Ryan Lawler

21 November 2019

2 min read


This article is part of our “How AI is changing the world” event series, held in San Francisco, New York, and Tel Aviv from June to November 2019, featuring insights by leading scientists and entrepreneurs on how AI will change healthcare, communication, agriculture, travel, and other industries. Check out all 12 talks here.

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NEC Labs, a subsidiary of Japan's giant NEC Corp., opened its Israel research facility with the purpose of focusing on applied AI for computer vision, healthcare, and cybersecurity. Tsvi Lev, the head of NEC Labs Israel, is optimistic about the future of AI, but cognizant of its challenges.

In Tsvi's opinion, there is “a lot of fluff" around AI in healthcare. As an example of its shortcomings, he says, medical patients over the age of 60 are at 2 to 3 percent risk of having a condition complicated by or worsened by a biopsy. AI, he notes, cannot decide whether to run the biopsy. The job of an AI system is to provide medical evidence to support a doctor's decision.

AI can be a great tool, but there is also room for error. Referring to a specific case study, Tsvi says engineers trained an AI system to identify potentially cancerous melanomas on the skin. It turned out that in some places in the world, physicians would mark suspected melanomas with blue ink. The AI system was never taught this, so it automatically interpreted the blue marks as malignant tumors — which was not necessarily accurate.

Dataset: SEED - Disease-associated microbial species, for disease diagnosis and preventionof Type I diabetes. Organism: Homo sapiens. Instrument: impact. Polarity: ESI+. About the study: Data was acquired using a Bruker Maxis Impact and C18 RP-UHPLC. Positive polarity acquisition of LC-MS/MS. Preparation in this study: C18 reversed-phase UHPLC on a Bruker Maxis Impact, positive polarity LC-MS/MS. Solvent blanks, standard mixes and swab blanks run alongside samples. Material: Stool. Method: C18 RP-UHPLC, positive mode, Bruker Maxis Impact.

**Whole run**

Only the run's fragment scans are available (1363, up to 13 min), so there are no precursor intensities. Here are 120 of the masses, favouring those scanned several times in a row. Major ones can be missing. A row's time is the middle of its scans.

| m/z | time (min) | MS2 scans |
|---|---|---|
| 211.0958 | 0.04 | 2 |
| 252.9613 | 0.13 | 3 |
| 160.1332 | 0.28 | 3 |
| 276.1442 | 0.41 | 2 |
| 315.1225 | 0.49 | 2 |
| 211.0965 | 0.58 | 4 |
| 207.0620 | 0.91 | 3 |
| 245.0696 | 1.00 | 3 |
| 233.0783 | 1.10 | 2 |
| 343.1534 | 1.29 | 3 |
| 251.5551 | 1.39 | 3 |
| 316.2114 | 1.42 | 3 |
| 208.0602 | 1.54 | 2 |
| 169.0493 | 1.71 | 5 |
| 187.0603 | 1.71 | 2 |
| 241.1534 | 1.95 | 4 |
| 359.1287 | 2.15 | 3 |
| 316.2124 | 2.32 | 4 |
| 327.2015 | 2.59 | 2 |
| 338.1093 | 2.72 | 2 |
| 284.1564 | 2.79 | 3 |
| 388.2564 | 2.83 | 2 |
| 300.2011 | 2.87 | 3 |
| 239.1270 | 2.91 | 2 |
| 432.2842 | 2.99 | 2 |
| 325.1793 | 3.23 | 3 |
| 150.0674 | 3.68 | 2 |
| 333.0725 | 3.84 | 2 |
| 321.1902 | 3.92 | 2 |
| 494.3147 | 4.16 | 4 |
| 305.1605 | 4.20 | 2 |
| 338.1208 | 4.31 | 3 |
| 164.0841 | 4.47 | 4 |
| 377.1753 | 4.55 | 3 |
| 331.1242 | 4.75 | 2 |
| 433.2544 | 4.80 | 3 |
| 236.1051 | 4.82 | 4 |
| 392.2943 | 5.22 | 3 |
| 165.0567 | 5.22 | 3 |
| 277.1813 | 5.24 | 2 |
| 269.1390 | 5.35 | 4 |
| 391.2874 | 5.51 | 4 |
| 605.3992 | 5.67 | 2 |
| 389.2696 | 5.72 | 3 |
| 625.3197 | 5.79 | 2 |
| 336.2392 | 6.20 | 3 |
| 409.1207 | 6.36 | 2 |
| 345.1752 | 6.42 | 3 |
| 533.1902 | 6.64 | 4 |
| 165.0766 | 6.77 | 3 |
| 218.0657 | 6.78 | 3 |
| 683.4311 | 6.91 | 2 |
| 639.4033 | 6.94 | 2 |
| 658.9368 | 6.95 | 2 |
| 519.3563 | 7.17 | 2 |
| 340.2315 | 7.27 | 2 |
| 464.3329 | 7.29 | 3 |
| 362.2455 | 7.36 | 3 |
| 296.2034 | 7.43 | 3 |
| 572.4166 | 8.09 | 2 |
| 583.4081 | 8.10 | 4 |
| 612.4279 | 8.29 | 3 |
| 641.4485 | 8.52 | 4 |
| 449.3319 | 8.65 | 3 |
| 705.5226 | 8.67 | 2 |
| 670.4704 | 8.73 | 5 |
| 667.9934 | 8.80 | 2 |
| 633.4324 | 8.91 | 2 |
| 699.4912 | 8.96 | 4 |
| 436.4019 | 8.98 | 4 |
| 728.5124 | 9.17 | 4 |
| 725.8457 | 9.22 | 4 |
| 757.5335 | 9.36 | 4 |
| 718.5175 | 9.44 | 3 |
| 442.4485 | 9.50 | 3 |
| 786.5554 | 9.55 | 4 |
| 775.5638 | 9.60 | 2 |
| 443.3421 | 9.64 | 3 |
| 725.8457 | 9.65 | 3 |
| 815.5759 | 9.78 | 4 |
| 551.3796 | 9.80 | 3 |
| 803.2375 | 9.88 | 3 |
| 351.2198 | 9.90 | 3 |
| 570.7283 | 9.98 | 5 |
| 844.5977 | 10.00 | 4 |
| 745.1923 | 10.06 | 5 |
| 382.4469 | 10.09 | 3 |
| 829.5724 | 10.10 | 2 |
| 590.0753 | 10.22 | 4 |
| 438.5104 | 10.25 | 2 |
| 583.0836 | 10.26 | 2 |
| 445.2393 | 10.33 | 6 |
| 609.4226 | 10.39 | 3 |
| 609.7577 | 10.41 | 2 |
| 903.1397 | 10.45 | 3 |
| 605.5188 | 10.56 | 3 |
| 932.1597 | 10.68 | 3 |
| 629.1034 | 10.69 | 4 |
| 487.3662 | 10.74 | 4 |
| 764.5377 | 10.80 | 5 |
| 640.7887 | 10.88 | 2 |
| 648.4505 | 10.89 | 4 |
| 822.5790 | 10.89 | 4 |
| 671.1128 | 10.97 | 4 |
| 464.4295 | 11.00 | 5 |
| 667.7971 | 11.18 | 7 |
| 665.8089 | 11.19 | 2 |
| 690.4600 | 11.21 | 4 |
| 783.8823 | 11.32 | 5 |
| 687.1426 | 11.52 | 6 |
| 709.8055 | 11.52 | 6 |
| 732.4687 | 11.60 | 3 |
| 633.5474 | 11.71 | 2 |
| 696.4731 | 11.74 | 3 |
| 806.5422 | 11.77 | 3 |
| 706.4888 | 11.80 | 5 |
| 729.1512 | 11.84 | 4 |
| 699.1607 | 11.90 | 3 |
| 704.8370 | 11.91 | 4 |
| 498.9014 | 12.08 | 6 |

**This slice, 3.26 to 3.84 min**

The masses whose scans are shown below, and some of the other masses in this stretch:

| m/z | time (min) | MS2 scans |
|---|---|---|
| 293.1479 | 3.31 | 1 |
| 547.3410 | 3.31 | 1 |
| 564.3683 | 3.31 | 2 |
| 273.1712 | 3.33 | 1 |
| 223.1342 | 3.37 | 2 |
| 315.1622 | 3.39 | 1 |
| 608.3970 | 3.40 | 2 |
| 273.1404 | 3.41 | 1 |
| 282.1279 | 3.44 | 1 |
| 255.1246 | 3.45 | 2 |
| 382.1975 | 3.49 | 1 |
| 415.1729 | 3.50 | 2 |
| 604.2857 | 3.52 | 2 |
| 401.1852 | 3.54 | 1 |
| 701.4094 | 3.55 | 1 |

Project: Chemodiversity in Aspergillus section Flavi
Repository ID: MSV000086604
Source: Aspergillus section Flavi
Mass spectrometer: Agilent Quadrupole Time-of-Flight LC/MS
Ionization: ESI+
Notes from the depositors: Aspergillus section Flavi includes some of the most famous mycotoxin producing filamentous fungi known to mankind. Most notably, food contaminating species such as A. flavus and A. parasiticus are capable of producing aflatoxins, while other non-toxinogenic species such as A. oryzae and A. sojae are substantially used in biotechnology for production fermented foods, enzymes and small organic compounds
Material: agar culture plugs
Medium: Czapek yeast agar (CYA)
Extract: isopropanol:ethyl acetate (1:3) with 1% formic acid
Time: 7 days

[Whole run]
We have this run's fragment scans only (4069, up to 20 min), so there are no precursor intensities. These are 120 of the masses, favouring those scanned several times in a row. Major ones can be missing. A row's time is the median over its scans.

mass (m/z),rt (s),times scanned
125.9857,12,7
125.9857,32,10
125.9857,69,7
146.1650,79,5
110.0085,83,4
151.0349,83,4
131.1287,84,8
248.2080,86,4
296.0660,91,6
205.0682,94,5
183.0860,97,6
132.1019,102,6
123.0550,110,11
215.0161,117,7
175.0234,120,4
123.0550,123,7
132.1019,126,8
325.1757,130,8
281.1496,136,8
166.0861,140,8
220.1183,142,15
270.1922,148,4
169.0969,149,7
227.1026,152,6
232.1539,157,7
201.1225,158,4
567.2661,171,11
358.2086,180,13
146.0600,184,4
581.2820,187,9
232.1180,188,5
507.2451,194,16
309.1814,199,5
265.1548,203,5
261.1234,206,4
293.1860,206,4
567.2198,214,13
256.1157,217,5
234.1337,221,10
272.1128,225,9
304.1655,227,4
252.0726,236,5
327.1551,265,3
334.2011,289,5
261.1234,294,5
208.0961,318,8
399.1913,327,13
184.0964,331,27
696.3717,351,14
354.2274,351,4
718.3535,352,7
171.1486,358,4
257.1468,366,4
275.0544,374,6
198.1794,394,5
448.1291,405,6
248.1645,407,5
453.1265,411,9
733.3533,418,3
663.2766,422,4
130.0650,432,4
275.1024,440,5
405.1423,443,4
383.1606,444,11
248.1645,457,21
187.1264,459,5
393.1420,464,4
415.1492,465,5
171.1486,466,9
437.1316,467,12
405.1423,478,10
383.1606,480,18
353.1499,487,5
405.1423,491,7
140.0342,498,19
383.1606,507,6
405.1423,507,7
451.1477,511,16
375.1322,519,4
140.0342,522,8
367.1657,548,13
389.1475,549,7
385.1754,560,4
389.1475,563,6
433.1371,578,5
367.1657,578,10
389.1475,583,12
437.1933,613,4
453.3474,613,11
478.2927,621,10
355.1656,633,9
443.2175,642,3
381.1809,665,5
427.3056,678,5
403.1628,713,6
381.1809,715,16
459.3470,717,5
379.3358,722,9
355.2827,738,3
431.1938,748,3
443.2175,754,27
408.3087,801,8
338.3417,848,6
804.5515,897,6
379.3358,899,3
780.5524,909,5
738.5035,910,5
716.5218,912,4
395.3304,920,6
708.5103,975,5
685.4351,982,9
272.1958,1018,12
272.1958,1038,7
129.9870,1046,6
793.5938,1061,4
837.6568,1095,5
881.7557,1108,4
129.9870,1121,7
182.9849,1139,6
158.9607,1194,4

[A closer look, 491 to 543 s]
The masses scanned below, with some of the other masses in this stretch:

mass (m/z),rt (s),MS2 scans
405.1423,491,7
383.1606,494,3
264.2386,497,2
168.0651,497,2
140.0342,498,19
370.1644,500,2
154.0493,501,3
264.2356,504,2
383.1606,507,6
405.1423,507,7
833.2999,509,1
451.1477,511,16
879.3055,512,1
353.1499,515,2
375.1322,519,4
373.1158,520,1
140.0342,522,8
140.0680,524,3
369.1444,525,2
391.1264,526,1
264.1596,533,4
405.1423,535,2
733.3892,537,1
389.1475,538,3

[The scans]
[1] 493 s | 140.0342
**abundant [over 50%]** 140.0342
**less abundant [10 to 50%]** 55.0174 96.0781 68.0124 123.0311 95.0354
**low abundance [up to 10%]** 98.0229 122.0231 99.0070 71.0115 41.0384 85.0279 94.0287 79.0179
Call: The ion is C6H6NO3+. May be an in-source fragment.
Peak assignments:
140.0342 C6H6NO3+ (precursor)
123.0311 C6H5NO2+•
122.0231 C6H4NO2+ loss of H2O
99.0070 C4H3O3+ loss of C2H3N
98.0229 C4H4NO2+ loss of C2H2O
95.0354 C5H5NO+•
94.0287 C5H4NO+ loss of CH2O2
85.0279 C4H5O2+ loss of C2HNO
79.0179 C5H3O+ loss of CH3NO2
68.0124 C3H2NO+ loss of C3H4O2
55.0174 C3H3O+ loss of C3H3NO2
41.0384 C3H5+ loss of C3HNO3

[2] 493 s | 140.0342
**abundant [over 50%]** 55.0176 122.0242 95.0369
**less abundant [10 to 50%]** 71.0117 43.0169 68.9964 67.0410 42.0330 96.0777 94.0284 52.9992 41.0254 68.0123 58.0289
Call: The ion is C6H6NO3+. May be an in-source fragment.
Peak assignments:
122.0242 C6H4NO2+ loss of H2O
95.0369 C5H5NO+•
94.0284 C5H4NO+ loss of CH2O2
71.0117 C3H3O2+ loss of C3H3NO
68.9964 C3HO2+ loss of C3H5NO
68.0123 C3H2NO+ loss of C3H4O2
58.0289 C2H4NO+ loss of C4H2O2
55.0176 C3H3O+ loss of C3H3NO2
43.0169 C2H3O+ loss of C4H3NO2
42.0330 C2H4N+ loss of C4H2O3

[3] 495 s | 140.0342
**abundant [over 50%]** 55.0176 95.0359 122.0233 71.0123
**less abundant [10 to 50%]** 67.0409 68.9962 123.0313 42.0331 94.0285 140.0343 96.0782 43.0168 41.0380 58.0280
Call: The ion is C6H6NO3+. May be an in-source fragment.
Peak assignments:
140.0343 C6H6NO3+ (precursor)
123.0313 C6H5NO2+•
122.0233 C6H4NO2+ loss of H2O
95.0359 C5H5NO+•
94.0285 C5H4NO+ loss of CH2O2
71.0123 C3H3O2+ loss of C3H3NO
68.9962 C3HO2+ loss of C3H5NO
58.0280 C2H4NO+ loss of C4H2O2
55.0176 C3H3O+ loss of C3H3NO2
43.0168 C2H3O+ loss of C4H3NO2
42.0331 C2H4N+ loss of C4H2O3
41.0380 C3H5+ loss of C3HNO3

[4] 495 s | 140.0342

The main purpose of AI in healthcare is to identify problems overlooked by human physicians, Tsvi says. The number of images keeps growing exponentially, but the number of physicians is growing linearly, he says. As a result, there are never enough people around to view and interpret all the images.

Moreover, Tsvi says, no diagnostic imaging solution is capable of interpreting even 10 percent of the roughly 200 different medical conditions a physician needs to be capable of identifying.

This is where NEC Labs come in: It works on integrating different AI-based solutions in pathology, radiology, ophthalmology, and other fields of study into single packages.

"We don't invent the core algorithm, that's going to come for many sources," he says. "We are trying to combine them into a product that in two, three, or five years will be deployed around the world."

As all these case studies demonstrate, AI can be applied to a range of areas, from healthcare to traffic safety. What these and countless other tech companies have in common is the fact that they are actively leveraging AI to try to make the world a better place.